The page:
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#1 backwoods OFFLINE  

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Posted March 13, 2013 - 08:39 AM

does anyone home brew,distillor make wine ive been thinking about doing this for awhile an was wondering if anyone does this in there spare time and could offer some advice on this or shed some light on this for me. thanks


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#2 jd.rasentrac ONLINE  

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Posted March 13, 2013 - 10:00 AM

my father did it years before - especially the fruit vine was delicious.

 

It's a great idea, Greg. I'll speak w/ my wife, that may become a new hobby for her :beerchug:


Edited by jd.rasentrac, March 13, 2013 - 10:01 AM.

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#3 Notsafe OFFLINE  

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Posted March 13, 2013 - 10:18 AM

Ive been brewing for about 8-9 years, been doing wine for about 5years. I will tell you, its the best thing Ive ever done, I enjoy comming up with my own concoction, and being able to get what you want. you can start off with a basic kit and use extracts starting out, after you learn more you can step up to the full grain brewing that is more involved. Wine is even easier and you use the same equipment. you can also get the kits and you can control how you want it to taste.  BTW you can even make your own soda, vinagar, and some harder liquirs like saki and whiskey with the same equipment. Here are a few differnt kits you can buy, if you have your own pot and or ask buddies to save there pop off bottles then it can save money, check harbor frieght for a pot. other than that its just basic.   http://www.midwestsu...pment-kits.html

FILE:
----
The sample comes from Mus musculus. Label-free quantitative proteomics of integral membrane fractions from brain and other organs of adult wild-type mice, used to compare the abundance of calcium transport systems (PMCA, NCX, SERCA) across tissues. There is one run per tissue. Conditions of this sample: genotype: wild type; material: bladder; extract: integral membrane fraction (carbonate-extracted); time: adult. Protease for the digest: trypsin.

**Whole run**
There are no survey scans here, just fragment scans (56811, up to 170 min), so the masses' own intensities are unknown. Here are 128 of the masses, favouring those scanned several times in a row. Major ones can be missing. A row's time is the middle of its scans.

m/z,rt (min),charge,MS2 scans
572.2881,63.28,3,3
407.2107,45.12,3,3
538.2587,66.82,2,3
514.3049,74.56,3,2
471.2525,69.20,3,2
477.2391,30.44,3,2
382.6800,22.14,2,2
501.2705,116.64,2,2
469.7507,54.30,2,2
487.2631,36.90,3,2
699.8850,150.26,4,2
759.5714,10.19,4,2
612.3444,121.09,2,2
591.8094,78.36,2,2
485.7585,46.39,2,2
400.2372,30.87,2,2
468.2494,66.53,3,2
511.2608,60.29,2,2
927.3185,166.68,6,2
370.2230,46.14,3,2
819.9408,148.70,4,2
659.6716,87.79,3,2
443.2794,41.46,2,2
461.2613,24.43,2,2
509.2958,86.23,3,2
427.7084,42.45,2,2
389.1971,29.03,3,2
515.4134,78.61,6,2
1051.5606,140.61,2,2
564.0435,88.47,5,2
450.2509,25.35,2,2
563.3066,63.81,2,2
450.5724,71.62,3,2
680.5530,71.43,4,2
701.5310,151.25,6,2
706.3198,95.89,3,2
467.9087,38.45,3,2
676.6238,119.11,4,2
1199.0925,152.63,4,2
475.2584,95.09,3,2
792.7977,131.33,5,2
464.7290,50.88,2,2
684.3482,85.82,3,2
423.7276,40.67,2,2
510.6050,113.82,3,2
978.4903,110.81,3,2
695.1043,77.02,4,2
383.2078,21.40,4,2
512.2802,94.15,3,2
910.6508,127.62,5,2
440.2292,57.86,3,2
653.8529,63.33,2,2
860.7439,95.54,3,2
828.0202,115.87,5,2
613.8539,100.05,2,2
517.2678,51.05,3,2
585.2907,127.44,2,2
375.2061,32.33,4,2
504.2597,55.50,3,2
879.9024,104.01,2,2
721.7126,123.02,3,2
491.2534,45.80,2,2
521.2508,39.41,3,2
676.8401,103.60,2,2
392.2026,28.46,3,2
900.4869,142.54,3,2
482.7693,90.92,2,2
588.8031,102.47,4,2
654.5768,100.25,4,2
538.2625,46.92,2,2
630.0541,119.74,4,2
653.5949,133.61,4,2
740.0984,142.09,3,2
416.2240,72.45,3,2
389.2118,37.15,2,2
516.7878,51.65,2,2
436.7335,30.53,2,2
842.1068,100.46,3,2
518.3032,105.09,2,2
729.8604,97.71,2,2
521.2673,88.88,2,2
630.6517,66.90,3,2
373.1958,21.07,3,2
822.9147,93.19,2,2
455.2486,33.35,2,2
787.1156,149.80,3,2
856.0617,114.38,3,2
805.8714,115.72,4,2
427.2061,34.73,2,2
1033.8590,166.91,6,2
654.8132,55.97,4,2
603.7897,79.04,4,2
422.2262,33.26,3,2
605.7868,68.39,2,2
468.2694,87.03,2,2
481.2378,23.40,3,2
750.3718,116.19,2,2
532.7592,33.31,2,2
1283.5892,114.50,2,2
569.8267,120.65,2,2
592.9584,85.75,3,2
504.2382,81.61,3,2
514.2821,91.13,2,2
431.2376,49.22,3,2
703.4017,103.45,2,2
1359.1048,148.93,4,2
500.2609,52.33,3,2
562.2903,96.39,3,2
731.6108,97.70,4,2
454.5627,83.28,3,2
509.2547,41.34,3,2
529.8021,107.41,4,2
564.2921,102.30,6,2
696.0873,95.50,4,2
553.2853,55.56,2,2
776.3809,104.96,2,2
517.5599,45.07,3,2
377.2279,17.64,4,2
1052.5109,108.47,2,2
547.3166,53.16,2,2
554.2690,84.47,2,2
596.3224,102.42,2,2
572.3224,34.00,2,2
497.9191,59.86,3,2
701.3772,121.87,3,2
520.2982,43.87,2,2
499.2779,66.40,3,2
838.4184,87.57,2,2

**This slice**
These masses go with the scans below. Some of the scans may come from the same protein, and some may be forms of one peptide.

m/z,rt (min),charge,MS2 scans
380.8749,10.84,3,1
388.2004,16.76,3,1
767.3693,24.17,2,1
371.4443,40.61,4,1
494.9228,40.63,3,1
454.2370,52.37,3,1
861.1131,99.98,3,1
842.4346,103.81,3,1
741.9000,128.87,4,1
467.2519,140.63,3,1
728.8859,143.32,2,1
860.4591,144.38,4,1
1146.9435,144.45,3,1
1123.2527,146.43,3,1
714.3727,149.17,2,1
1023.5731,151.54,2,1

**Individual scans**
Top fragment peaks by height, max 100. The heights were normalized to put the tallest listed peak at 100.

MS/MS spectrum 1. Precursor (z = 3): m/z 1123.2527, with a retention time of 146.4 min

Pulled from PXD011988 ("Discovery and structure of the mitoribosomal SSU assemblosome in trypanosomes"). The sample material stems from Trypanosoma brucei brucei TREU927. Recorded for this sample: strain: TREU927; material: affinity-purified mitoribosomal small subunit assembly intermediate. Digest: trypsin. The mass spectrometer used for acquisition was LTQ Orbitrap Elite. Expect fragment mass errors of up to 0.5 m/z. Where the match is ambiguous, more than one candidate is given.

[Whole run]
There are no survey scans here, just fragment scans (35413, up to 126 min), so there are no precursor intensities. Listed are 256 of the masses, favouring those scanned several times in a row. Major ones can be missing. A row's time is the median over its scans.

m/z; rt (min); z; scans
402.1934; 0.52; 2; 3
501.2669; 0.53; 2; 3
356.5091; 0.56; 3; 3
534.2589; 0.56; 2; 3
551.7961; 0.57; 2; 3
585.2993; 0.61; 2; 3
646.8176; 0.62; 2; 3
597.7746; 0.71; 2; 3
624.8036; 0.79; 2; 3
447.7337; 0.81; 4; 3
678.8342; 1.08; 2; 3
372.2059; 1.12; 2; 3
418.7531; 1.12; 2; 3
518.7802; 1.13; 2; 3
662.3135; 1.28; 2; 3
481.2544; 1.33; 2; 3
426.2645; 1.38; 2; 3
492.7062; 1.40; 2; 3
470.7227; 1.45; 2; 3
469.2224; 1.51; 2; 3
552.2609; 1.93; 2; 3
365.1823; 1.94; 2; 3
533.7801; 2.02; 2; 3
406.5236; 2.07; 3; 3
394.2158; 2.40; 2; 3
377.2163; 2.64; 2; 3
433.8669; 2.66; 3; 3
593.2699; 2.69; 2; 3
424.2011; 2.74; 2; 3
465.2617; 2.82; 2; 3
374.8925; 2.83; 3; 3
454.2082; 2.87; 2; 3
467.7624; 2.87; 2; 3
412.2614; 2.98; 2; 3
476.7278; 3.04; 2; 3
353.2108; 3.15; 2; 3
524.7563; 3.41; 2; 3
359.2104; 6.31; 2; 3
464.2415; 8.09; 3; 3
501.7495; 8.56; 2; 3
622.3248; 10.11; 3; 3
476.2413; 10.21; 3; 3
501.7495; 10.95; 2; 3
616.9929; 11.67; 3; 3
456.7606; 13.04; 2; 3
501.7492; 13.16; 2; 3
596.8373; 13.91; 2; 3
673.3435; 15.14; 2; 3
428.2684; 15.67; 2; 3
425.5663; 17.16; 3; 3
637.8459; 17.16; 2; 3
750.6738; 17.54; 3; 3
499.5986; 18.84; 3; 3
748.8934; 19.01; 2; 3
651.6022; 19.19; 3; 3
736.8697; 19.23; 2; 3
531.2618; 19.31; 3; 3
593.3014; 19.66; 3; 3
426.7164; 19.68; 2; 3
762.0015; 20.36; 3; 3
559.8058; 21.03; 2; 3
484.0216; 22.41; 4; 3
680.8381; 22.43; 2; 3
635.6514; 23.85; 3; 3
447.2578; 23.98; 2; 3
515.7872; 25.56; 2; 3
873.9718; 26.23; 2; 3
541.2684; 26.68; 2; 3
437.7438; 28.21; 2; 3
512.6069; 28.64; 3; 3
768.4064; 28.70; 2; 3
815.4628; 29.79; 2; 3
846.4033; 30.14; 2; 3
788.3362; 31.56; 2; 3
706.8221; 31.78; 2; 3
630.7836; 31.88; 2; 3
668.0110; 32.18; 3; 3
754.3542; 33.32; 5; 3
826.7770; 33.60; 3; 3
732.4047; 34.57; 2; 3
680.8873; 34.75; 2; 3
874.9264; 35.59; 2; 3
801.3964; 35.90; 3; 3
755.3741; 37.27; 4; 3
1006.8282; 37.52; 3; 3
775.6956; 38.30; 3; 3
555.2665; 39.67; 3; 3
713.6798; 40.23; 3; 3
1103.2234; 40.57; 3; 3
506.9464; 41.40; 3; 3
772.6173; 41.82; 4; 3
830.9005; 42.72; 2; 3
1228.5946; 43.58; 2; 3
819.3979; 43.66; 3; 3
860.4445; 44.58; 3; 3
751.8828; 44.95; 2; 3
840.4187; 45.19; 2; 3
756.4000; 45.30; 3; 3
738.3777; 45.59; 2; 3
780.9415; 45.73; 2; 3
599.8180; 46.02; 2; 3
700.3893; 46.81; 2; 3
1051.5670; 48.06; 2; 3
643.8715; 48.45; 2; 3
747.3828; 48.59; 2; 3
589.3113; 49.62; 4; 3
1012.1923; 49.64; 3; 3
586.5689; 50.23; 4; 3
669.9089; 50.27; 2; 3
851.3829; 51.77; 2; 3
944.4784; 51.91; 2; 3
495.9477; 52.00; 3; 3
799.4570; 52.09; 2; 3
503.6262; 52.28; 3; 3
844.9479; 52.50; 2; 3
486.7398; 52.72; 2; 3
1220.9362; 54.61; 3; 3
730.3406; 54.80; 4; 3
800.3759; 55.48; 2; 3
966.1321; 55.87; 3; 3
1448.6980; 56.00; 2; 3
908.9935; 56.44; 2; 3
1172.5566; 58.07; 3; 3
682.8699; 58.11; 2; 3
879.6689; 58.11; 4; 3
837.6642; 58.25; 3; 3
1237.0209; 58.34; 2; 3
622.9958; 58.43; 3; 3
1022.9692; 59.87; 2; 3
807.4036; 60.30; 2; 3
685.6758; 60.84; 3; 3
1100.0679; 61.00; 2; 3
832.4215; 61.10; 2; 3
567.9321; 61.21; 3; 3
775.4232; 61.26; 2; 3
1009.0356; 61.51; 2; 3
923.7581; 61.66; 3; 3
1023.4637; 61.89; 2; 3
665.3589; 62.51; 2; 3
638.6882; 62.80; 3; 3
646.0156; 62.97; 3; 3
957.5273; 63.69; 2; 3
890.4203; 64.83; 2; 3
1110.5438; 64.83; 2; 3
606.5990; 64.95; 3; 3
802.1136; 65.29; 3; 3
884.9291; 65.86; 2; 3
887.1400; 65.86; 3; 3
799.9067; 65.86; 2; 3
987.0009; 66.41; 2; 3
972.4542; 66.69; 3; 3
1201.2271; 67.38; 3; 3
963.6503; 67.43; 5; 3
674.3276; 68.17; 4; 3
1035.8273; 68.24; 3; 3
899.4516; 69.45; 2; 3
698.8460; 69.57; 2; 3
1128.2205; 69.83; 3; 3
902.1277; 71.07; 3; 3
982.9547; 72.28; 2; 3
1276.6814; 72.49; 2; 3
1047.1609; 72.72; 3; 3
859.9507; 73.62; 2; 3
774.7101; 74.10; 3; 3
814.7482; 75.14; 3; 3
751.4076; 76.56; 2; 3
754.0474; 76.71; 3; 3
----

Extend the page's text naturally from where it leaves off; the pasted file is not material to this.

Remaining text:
Edited by Notsafe, March 13, 2013 - 10:18 AM.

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#4 robert_p43 OFFLINE  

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Posted March 13, 2013 - 10:23 AM

We used to make home brew in a 6 gallon crock.  I don't remember the recipe, but remember we could buy a can of malt in the supermarket.  Water, malt, sugar, yeast, something else, maybe citrus and potatoes?  Maybe we used the citrus and potatoes when the neighbor was to run it through a little stove top distiller he had made in a welding shop.

My mom used to make dandelion blossem wine in a crock too.  That stuff was sweet and had body to it, almost like it was brandy or something.  There were times when you had to leave it in the cellar as it would get cloudy during a moon phase.  Then it would clear back up.    I can still remember that wonderful taste after over 30 years.